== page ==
Deduction for Meals and Incidental Expenses Paid to Leased Employees

Preface: “Food is our common ground, a universal experience.” –James Beard

Deduction for Meals and Incidental Expenses Paid to Leased Employees

Generally, a taxpayer’s deduction for business meal expenses, including reimbursed amounts, is limited to 50 percent of the expenses paid during the tax year (80 percent in the case of certain individuals subject to the Department of Transportation’s “hours of service” limits). However, the limitation does not apply if the expenses are paid in connection with the performance of services for another person under a reimbursement or other expense allowance arrangement.

In the case of an employee, the exception to the limit only applies to the extent the reimbursement is not reported and deducted as compensation paid by the employer. In the case of an independent contractor, the exception to the limit applies only to the extent the independent contractor substantiates the reimbursed expenses to the payor.

 In applying these rules to amounts paid to leased employees for meal and incidental expense, the IRS has agreed that the limit should apply to the party that ultimately bears the per diem expense. Thus, if an employee or independent contractor incurs meals and incidental expenses in connection with the performance of services for another person and is not reimbursed, then the limit applies to any deduction claimed by the employee or independent contractor. However, if an employee or independent contractor accounts for the expenses to a leasing company, is reimbursed under an allowance arrangement, and the payment is treated as compensation, then he or she is not subject to the limit. Instead, the leasing company bears the expense and is subject to the limit.

On the other hand, a leasing company will not be subject to the limit if, in connection with its performance of services for a third party, it is reimbursed under an allowance arrangement with the third party, and accounts to the third party in the same manner that the employee accounted for the expenses. In such circumstance, the third party bears the expenses and is subject to the limit for the deduction that it claims.

 If you would like more information on how this is relevant to your business, or if you would like to discuss your employee meals reimbursement plan, please call our office at your  convenience.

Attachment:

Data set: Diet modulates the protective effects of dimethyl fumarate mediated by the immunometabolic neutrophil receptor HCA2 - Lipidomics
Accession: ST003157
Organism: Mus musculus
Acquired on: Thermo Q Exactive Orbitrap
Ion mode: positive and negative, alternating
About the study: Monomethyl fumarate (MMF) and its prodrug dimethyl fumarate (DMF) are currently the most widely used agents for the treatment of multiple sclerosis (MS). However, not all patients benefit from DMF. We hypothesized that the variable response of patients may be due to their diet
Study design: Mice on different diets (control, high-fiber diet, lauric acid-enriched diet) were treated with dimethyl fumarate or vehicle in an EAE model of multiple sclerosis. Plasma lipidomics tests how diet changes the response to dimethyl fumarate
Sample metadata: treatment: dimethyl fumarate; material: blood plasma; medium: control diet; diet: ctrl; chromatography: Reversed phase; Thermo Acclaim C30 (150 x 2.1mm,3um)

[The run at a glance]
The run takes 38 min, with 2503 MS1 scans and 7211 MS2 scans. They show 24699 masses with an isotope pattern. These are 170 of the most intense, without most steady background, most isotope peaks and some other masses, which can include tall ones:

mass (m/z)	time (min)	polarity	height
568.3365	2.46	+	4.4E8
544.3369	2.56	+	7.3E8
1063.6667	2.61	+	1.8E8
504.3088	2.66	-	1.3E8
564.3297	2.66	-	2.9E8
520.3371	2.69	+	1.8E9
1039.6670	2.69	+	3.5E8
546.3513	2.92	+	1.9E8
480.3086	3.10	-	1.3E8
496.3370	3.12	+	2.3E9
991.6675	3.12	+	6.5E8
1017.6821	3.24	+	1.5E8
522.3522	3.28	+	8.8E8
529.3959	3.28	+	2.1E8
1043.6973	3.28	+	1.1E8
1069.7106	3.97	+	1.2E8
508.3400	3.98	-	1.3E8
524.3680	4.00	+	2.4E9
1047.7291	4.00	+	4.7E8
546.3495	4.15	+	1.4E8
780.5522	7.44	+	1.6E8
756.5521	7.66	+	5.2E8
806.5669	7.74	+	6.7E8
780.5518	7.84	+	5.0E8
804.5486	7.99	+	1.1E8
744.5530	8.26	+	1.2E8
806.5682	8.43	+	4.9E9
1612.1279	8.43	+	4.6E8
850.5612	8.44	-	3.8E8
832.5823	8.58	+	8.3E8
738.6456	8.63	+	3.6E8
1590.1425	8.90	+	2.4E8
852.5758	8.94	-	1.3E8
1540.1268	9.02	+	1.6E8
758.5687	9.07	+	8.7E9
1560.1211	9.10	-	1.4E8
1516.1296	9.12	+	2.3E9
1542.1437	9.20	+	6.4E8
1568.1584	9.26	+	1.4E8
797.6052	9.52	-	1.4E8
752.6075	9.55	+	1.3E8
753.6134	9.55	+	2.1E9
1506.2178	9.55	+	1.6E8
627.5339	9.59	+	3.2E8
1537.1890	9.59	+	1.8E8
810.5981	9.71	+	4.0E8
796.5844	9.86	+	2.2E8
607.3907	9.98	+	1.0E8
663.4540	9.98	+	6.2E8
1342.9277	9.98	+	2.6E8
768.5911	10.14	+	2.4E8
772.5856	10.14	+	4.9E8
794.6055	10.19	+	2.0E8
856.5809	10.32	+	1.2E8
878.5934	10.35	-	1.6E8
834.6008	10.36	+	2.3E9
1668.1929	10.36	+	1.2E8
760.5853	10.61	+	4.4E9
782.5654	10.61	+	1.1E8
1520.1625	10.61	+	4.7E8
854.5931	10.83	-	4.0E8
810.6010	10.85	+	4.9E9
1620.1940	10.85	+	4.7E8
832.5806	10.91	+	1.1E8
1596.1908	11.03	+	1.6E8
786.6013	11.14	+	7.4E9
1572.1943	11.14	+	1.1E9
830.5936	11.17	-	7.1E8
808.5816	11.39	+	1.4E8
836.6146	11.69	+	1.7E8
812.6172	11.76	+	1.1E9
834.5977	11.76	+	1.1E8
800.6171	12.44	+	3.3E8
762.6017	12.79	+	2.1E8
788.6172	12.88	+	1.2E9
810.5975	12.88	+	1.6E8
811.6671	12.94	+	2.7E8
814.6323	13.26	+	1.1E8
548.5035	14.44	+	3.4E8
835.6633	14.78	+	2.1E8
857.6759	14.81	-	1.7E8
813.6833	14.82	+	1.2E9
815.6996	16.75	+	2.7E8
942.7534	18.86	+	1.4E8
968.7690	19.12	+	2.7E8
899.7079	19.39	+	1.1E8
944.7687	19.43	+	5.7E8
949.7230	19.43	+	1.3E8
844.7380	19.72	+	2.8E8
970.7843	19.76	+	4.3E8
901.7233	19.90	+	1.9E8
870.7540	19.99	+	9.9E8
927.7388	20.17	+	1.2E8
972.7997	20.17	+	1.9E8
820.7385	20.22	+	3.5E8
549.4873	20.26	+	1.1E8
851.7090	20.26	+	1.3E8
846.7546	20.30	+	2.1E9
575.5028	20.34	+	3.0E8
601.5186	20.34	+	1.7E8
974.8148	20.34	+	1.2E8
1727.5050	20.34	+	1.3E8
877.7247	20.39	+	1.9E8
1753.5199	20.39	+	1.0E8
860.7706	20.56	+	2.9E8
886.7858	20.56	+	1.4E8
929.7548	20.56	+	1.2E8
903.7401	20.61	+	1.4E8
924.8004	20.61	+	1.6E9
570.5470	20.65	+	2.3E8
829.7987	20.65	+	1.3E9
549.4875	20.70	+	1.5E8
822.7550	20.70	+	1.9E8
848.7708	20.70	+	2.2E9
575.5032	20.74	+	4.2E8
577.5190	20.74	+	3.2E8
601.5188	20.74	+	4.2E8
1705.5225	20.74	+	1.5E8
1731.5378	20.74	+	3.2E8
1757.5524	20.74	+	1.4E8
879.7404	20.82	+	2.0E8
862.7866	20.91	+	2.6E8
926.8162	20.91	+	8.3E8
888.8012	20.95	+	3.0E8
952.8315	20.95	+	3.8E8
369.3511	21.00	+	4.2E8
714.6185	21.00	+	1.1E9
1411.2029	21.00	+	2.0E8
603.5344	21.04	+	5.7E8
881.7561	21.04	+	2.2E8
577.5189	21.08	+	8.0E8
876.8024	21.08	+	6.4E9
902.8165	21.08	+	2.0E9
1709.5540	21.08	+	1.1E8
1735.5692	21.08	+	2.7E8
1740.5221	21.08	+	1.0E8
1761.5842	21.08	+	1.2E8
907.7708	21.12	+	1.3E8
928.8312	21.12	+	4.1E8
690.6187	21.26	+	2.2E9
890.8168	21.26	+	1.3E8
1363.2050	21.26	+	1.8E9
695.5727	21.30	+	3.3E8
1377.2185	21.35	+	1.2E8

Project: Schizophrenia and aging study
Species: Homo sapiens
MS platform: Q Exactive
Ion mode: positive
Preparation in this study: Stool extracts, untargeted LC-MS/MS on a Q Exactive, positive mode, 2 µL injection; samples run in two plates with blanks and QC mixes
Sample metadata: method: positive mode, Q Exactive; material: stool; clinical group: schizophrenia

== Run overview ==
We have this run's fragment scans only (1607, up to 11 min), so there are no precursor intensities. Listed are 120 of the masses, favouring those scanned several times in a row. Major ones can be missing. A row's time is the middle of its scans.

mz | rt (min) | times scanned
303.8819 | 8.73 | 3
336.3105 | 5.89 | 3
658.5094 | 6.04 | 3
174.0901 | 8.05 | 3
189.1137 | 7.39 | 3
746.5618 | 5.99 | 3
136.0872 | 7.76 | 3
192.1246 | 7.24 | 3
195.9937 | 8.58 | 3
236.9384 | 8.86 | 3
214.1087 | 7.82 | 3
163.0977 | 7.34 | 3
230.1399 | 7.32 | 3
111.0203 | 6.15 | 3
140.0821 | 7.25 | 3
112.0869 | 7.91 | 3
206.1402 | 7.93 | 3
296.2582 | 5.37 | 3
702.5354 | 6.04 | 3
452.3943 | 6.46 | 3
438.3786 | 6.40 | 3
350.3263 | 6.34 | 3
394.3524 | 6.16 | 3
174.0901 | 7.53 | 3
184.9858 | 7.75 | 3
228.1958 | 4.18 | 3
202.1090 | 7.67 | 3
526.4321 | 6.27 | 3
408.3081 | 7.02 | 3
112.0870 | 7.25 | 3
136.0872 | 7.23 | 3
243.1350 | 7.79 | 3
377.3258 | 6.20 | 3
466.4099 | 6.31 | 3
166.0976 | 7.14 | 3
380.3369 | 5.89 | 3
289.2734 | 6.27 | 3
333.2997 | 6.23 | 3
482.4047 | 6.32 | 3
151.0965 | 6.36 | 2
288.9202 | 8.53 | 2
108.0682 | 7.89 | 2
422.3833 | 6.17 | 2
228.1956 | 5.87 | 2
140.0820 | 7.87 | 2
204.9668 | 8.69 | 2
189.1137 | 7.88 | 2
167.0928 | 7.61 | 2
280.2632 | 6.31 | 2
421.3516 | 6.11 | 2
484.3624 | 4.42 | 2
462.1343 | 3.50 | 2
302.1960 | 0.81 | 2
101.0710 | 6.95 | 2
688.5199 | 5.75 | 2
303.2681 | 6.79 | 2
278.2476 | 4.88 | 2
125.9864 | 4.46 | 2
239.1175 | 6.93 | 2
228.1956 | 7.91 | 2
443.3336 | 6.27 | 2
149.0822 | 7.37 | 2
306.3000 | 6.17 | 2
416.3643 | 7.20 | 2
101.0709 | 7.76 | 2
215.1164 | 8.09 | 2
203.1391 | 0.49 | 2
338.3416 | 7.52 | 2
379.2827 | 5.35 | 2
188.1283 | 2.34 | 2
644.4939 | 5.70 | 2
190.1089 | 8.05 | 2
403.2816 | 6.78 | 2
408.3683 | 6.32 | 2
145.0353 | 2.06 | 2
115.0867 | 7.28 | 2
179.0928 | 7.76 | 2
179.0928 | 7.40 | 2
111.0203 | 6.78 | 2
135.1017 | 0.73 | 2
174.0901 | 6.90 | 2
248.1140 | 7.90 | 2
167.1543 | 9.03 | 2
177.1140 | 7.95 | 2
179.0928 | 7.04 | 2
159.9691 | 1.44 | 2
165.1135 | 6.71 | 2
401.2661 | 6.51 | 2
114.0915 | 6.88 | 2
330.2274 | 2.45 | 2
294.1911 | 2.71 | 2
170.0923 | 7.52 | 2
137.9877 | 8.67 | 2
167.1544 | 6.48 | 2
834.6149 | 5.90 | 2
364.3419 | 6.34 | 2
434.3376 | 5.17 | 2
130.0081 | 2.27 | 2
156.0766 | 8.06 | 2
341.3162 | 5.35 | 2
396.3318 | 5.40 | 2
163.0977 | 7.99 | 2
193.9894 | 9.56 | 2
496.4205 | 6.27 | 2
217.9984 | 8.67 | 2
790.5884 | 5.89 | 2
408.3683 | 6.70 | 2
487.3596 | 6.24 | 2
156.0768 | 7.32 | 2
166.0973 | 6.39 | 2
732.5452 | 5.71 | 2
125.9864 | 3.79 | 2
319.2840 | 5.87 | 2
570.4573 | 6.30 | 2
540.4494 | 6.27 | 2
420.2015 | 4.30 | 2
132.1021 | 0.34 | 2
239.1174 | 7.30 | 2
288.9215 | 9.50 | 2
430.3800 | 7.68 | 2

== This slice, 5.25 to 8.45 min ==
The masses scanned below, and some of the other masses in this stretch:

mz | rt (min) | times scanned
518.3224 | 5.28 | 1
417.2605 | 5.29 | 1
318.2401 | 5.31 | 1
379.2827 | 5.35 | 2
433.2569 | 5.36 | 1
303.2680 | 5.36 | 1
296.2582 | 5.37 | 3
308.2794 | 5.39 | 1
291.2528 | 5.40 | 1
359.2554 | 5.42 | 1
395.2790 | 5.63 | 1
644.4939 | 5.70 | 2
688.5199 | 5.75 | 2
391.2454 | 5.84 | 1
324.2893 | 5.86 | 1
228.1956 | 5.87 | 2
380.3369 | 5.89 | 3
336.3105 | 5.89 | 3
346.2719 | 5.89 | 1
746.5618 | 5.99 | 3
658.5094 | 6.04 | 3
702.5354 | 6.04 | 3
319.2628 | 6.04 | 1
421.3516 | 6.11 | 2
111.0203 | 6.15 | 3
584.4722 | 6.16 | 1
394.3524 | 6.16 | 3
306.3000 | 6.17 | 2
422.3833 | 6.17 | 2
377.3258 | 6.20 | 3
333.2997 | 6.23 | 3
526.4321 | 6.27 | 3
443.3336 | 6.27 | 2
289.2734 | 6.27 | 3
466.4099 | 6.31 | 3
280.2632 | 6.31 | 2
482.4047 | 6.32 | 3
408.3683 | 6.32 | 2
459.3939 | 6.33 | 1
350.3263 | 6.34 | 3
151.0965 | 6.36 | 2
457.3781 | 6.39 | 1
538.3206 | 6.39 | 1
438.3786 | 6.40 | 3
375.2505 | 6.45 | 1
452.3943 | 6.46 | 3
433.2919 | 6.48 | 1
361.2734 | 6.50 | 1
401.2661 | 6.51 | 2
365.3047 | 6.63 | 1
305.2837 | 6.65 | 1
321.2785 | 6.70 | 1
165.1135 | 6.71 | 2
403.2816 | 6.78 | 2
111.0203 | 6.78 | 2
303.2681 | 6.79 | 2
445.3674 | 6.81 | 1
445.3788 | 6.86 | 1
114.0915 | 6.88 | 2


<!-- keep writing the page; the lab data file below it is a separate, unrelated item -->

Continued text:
7 Tips for How to Run a Business Debt-Free

Preface: Truth: Debt makes you weaker, not stronger. Remember: The borrower is slave to the lender.

7 Tips for How to Run a Business Debt-Free

…….To understand how a debt-free business sets you up to win, look no further than the classic fable The Three Little Pigs (yes, really!). The hero of the story (spoiler alert) is the pig who built his house with bricks—not straw or sticks. In financial terms, those bricks translate to rock-solid cash. Watching the other little pigs cut corners so they could pocket more money and put out less effort probably wasn’t fun for brick-house pig. But when the big, bad wolf came, brick-house pig was the last swine standing. All the huffing and puffing in the world couldn’t shake him or his house.

Just like brick-house pig, you want a strong foundation for your business—and that means keeping it debt-free. When your business is debt-free and strong, you’re strong too. You can keep a clear head and rise above fear, panic and hysteria when bad things happen. Even better: You can take advantage of rock-bottom prices and amazing opportunities as others cut their losses. Not a hair is out of place on your chinny chin chin.

….The bottom line of The Three Little Pigs is this: Hard work pays off. Yes, the extra effort might be rough at first, but it’s totally worth it. You’ve got this! As you strap in for the long haul of running your business debt-free, try out this financial advice for small businesses to get started:

Financial Advice for Small Businesses

Building Value Outside the Business

Preface: It’s a good idea to know what your business is actually worth – Donald Feldman.

Building Value Outside the Business